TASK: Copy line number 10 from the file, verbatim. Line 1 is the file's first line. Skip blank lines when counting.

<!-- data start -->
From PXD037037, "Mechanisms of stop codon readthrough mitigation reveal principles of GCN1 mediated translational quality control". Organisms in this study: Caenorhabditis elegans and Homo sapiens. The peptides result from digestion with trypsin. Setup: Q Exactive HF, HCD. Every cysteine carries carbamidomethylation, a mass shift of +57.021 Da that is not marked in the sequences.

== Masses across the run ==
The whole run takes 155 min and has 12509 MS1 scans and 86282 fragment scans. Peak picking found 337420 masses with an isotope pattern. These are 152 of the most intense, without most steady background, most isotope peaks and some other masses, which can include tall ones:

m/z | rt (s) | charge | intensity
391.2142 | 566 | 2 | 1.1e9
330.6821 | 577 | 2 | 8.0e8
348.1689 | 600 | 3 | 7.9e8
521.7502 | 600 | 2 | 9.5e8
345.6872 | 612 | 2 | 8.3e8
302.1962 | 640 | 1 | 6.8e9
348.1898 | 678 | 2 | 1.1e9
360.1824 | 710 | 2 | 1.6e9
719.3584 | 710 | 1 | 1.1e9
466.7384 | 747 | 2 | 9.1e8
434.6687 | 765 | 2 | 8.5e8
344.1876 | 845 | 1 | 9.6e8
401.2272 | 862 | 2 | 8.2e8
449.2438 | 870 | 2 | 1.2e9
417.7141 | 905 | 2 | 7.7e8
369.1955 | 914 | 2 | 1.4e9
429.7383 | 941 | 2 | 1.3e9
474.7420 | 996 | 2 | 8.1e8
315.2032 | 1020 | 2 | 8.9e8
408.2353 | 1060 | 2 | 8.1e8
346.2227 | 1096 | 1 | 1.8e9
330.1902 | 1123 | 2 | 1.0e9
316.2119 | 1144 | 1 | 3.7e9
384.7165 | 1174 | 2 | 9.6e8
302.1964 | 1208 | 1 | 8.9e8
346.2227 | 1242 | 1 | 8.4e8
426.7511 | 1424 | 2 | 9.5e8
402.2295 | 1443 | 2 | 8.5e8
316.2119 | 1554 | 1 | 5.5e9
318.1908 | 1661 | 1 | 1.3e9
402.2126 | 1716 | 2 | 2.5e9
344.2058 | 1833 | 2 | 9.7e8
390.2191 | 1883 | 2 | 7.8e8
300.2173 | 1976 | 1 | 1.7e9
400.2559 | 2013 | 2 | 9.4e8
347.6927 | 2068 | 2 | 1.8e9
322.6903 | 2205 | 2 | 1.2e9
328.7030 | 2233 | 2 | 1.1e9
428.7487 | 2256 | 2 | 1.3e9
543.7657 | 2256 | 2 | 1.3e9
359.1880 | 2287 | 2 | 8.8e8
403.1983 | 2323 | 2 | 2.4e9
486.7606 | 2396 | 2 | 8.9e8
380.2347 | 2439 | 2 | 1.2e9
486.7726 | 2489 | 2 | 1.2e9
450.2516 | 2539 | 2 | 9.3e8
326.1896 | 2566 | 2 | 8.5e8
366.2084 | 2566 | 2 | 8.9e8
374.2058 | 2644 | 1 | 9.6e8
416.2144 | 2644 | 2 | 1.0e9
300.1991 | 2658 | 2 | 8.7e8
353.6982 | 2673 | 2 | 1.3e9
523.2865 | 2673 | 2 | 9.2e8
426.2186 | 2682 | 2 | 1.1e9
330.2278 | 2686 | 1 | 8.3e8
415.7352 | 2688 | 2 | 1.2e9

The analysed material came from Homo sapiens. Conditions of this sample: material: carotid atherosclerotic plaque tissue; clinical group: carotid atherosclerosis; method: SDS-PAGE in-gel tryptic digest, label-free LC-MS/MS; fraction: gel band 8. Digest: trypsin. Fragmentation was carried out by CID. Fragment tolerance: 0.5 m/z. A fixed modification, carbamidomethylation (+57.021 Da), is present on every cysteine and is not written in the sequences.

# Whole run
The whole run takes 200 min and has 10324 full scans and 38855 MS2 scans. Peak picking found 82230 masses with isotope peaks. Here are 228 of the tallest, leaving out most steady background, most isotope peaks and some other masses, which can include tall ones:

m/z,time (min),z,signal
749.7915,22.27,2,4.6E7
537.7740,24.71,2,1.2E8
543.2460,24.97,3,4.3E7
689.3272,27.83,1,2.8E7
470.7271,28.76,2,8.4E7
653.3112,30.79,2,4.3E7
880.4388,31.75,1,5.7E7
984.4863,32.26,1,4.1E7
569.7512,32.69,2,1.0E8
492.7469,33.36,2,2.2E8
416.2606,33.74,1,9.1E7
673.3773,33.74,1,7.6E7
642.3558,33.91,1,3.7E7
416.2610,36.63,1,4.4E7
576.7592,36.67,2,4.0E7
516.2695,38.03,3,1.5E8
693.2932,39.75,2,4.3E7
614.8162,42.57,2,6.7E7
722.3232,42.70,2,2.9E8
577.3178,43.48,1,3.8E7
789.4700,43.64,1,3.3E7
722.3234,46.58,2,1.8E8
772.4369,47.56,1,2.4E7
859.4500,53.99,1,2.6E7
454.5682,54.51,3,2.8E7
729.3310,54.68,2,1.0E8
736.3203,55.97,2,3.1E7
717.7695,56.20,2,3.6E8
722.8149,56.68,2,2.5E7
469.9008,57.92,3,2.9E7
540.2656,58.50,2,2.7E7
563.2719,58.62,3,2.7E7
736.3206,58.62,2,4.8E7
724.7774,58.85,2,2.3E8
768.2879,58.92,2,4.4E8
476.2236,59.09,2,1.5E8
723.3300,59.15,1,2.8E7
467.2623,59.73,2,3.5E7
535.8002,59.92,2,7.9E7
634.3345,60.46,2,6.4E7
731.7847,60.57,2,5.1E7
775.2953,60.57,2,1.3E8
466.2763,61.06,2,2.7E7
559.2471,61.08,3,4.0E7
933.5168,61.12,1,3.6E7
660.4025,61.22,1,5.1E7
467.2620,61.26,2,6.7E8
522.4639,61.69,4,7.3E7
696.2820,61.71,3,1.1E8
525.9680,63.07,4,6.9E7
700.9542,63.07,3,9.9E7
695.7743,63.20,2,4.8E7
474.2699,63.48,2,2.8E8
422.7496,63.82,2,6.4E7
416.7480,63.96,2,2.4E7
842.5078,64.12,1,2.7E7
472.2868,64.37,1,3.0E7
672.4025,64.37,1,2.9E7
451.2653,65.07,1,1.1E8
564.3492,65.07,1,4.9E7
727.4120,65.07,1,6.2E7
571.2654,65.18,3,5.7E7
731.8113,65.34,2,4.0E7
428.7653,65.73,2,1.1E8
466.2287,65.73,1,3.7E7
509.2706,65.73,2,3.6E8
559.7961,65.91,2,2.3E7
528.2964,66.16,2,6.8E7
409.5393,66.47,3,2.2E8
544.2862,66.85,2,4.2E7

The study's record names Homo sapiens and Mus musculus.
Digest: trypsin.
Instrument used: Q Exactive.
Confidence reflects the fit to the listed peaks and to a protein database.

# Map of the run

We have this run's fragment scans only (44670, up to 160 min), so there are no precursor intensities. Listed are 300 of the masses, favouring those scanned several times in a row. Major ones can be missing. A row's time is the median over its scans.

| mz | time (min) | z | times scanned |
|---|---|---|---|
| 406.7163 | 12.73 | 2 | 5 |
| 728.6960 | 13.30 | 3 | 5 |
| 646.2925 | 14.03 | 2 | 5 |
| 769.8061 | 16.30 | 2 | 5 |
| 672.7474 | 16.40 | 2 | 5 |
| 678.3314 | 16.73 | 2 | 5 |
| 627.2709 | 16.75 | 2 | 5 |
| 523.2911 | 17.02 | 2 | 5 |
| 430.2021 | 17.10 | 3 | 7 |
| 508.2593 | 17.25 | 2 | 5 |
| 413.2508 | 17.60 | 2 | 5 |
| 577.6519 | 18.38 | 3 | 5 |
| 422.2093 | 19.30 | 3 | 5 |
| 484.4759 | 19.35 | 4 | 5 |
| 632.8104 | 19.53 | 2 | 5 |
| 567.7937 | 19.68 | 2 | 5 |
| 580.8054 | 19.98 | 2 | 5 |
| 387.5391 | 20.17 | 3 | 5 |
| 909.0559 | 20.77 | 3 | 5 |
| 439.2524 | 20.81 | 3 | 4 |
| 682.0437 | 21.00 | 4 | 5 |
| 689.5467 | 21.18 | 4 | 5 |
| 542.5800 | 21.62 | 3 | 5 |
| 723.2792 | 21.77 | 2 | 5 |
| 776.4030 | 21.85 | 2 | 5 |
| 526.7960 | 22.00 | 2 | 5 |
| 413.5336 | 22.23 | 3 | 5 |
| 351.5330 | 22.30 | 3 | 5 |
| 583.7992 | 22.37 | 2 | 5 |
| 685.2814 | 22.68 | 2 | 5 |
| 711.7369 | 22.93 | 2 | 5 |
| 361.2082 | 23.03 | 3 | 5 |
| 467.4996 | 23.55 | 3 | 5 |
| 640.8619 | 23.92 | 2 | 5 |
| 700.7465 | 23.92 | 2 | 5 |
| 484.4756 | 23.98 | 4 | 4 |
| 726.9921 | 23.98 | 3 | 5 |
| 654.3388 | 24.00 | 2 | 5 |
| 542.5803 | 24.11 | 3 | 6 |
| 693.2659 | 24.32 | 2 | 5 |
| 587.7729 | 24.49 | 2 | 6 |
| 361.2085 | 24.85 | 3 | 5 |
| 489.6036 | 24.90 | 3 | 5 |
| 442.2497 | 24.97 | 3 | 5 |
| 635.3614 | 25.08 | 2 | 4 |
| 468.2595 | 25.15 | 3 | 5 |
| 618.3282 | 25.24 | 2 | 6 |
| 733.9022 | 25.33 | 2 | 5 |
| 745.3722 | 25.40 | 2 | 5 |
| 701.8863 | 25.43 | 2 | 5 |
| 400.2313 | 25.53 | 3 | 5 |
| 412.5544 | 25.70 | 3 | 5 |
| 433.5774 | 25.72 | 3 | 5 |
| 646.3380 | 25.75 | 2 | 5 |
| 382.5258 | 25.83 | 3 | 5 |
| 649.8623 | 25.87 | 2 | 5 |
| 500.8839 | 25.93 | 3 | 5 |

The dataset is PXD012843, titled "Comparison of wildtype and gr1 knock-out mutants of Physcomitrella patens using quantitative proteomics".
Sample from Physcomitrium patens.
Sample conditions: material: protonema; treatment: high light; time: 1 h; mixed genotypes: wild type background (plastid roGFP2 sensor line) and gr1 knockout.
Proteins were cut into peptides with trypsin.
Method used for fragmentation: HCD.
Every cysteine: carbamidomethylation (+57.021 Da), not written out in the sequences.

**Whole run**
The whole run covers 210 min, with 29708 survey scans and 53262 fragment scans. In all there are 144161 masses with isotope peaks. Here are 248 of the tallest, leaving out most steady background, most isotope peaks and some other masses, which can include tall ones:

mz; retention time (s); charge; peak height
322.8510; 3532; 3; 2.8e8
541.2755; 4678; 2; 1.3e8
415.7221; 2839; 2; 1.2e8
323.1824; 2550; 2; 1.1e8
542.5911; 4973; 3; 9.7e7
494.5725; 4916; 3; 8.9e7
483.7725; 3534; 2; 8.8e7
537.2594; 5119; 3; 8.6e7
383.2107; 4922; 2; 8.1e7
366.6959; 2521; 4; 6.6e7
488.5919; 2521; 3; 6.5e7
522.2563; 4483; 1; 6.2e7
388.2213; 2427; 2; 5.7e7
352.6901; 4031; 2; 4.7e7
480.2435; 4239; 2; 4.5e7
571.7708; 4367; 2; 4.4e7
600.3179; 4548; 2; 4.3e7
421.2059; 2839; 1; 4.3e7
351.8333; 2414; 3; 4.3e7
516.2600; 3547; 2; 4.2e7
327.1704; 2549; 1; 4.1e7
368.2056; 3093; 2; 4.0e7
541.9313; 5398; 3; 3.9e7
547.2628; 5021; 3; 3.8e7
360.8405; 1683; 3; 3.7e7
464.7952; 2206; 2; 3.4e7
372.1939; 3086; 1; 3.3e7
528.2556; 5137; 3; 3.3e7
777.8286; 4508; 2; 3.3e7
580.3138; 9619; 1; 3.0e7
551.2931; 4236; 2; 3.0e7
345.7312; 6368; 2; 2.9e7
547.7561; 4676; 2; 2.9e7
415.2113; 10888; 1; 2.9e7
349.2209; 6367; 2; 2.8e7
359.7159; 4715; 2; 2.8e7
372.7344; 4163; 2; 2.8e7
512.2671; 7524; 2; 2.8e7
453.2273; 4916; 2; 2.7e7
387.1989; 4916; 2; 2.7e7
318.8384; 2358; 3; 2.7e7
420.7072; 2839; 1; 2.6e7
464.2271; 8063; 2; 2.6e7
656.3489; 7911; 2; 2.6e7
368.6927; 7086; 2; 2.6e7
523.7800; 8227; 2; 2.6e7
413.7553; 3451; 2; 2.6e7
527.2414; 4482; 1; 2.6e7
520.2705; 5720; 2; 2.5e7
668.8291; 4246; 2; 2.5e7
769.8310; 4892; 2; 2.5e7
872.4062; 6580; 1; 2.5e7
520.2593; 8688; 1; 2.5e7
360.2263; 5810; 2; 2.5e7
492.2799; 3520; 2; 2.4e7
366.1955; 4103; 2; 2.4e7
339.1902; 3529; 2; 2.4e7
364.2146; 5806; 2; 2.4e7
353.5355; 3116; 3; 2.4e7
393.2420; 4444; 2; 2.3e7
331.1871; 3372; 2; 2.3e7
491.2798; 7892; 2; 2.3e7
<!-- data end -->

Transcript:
302.1962 | 640 | 1 | 6.8e9